The report concludes with five recommendations aimed at improving undergraduate learning about America's history and institutions:
* improve the assessment of learning outcomes at the college and university level;
* increase the number of required history, political science, and economics courses;
* hold higher education more accountable to its mission and fundamental responsibility to prepare its students to be informed, engaged participants in a democratic republic;
* better inform students and their parents, public officials, and taxpayers of a given university's performance in teaching America's history and institutions; and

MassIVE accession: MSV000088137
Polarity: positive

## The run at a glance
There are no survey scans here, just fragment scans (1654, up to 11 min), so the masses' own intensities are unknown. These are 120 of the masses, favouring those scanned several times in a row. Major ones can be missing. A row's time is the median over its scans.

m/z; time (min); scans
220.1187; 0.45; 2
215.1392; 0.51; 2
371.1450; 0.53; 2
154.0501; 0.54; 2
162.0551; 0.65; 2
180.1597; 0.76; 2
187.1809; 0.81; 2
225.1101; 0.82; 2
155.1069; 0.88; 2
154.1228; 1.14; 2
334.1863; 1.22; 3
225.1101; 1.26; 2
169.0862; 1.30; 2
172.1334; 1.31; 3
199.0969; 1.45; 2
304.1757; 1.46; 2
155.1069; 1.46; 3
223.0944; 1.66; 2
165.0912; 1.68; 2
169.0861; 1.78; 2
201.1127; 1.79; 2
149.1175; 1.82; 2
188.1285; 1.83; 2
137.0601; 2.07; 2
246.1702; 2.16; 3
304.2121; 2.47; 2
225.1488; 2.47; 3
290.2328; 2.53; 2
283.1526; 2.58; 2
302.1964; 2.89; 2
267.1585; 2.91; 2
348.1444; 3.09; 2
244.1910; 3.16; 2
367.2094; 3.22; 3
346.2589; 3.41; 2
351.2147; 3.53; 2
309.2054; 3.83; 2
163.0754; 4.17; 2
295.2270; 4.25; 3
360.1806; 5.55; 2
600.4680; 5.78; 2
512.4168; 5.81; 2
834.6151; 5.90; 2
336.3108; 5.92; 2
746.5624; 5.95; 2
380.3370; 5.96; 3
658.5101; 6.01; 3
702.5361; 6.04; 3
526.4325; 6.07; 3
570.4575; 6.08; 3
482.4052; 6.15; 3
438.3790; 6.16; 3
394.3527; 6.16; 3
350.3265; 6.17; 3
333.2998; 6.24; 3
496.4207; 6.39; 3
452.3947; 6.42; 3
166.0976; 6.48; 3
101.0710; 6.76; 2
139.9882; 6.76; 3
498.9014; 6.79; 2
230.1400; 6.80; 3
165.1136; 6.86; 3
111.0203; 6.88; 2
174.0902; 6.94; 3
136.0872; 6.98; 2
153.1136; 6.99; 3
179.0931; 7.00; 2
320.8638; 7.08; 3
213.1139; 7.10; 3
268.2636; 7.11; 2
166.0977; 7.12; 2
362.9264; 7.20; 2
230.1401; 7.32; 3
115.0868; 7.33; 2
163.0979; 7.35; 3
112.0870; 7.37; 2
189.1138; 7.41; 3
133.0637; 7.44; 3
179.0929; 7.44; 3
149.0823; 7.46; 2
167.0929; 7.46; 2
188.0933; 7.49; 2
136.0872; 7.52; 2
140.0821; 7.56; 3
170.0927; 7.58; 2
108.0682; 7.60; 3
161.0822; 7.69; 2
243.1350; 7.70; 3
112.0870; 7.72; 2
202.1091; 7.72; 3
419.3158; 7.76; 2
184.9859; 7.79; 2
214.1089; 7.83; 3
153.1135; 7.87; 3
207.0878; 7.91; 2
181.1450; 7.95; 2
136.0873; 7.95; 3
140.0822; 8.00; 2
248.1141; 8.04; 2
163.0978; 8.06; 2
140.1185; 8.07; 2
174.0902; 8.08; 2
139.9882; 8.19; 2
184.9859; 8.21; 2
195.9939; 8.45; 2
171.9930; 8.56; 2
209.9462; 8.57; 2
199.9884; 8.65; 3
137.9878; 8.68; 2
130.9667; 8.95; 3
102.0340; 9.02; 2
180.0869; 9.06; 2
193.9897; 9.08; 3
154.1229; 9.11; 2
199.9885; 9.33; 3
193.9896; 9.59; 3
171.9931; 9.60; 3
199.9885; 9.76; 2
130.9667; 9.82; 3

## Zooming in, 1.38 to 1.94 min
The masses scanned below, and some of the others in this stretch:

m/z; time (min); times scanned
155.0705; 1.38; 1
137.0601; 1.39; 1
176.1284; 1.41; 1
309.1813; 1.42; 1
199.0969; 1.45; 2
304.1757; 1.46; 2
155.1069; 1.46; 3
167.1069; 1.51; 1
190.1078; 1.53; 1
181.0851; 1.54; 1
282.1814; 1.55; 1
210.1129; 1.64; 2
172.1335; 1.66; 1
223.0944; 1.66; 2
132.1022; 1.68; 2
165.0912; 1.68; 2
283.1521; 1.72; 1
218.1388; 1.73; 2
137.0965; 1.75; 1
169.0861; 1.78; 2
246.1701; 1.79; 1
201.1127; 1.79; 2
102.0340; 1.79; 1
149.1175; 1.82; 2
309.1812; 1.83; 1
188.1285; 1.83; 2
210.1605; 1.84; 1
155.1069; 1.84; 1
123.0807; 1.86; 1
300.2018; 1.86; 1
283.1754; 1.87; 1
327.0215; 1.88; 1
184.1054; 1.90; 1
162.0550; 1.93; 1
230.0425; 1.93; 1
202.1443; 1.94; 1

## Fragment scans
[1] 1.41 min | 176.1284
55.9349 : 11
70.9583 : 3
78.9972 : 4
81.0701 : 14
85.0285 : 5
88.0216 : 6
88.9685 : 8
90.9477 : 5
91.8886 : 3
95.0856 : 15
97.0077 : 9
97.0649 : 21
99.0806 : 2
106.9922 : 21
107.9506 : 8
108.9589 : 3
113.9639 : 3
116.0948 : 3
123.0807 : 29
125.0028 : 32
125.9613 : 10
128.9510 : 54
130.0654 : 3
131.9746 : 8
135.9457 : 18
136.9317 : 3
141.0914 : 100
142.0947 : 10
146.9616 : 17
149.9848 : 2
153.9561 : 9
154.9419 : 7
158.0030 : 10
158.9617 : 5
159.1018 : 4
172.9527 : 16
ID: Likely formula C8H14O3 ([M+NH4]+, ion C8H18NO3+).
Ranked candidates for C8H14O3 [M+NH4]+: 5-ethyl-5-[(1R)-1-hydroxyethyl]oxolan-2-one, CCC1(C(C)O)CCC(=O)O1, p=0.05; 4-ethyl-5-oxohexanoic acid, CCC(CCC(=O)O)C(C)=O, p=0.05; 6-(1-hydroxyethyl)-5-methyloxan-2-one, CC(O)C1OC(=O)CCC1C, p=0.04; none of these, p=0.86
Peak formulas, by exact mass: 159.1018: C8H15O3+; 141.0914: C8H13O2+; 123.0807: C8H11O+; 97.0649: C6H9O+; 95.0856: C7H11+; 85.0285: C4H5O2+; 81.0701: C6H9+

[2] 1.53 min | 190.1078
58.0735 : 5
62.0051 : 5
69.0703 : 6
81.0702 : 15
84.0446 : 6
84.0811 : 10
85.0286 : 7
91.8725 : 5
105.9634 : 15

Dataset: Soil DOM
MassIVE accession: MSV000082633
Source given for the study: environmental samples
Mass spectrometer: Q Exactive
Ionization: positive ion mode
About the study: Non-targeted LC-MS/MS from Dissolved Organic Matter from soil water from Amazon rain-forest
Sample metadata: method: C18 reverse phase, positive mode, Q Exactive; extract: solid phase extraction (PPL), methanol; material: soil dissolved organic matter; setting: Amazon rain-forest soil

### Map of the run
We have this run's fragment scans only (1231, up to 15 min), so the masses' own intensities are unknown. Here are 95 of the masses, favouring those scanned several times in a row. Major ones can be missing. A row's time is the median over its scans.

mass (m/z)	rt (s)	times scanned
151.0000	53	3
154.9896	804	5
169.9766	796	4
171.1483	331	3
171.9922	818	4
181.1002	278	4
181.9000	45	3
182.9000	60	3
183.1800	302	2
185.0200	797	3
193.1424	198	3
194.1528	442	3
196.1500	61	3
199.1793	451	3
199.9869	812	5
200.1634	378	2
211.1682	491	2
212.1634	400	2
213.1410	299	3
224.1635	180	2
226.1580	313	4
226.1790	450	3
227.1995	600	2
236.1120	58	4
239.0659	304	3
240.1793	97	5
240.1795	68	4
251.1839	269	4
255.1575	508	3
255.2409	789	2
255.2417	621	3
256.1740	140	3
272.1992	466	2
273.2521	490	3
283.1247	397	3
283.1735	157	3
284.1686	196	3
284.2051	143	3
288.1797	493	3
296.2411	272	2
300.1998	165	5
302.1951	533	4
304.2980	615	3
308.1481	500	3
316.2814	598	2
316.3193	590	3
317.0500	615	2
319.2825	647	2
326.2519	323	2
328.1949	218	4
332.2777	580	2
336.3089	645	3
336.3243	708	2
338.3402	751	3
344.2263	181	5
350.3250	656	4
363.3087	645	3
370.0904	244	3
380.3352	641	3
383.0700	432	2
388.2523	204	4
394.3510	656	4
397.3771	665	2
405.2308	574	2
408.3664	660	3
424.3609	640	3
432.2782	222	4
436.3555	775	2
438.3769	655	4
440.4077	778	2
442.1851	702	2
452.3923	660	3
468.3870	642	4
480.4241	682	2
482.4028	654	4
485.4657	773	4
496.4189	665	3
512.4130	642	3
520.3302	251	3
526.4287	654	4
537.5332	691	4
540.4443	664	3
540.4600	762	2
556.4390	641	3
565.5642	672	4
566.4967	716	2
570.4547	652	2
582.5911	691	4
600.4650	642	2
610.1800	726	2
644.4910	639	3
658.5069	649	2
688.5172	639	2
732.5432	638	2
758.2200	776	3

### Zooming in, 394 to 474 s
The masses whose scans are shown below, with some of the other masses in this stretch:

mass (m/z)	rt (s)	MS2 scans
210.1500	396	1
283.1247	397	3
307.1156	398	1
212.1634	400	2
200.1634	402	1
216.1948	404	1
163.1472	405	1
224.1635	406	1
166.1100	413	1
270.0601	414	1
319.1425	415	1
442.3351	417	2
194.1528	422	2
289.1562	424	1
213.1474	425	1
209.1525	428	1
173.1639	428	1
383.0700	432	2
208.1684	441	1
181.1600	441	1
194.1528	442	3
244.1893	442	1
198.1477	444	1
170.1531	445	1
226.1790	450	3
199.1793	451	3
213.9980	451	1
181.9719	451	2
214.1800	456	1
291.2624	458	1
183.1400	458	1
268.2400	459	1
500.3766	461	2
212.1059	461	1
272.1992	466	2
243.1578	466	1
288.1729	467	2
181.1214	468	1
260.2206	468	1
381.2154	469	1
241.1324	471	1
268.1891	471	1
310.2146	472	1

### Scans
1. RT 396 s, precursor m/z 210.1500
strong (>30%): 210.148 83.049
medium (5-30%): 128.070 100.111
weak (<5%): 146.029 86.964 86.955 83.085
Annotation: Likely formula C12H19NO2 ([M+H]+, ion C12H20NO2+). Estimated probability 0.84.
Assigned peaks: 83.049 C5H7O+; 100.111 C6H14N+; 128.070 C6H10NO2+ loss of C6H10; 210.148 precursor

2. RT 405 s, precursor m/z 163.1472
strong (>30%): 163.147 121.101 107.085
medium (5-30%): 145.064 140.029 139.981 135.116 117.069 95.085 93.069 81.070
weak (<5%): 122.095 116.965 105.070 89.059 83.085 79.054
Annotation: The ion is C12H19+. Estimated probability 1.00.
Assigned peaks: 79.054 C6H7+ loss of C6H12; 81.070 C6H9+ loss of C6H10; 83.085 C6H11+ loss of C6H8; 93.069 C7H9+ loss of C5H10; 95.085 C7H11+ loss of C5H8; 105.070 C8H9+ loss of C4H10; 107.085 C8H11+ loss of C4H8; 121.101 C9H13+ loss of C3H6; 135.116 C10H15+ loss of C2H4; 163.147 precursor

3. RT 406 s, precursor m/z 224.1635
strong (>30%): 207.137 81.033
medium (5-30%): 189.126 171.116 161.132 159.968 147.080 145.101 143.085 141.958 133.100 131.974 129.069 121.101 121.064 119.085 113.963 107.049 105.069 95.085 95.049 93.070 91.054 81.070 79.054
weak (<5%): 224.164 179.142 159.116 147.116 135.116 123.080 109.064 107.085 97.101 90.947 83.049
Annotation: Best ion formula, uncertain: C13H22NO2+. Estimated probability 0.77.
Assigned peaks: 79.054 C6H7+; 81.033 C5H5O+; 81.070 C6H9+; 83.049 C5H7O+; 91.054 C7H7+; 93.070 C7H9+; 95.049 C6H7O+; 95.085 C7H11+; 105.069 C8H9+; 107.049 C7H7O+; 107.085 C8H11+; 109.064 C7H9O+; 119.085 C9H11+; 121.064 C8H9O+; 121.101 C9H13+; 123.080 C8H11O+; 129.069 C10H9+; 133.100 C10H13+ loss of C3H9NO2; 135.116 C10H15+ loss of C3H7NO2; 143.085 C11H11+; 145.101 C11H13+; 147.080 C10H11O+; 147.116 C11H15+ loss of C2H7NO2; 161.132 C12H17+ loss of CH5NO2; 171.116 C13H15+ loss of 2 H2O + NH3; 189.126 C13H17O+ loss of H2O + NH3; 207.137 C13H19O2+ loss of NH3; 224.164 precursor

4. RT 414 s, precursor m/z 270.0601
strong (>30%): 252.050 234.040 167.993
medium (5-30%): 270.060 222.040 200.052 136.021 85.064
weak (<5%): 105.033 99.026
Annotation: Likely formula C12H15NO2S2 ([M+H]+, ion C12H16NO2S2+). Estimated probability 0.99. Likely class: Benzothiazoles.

* build academic centers on campuses to encourage and support the restoration of teaching American history, political science, and economics.
The Institute's unabashed conservative agenda aside, many universities and colleges state civic engagement as part of their mission. I share the Institute's concern, but not in a way they would support. We need to stress civic education at the regional and global scales. The more traditional local/national framework is no longer sufficient for informed citizenship.
Locals deal with more and more issues of globalization, but their education did not prepare them for these problems. I'm less worried about students understanding American history than macroeconomics. I stress geopolitics and international law in my classroom, empowering students to make changes at the global level. I suspect regionalization would benefit from a similar type of restructuring, enabling citizens to leverage more powerful geographies.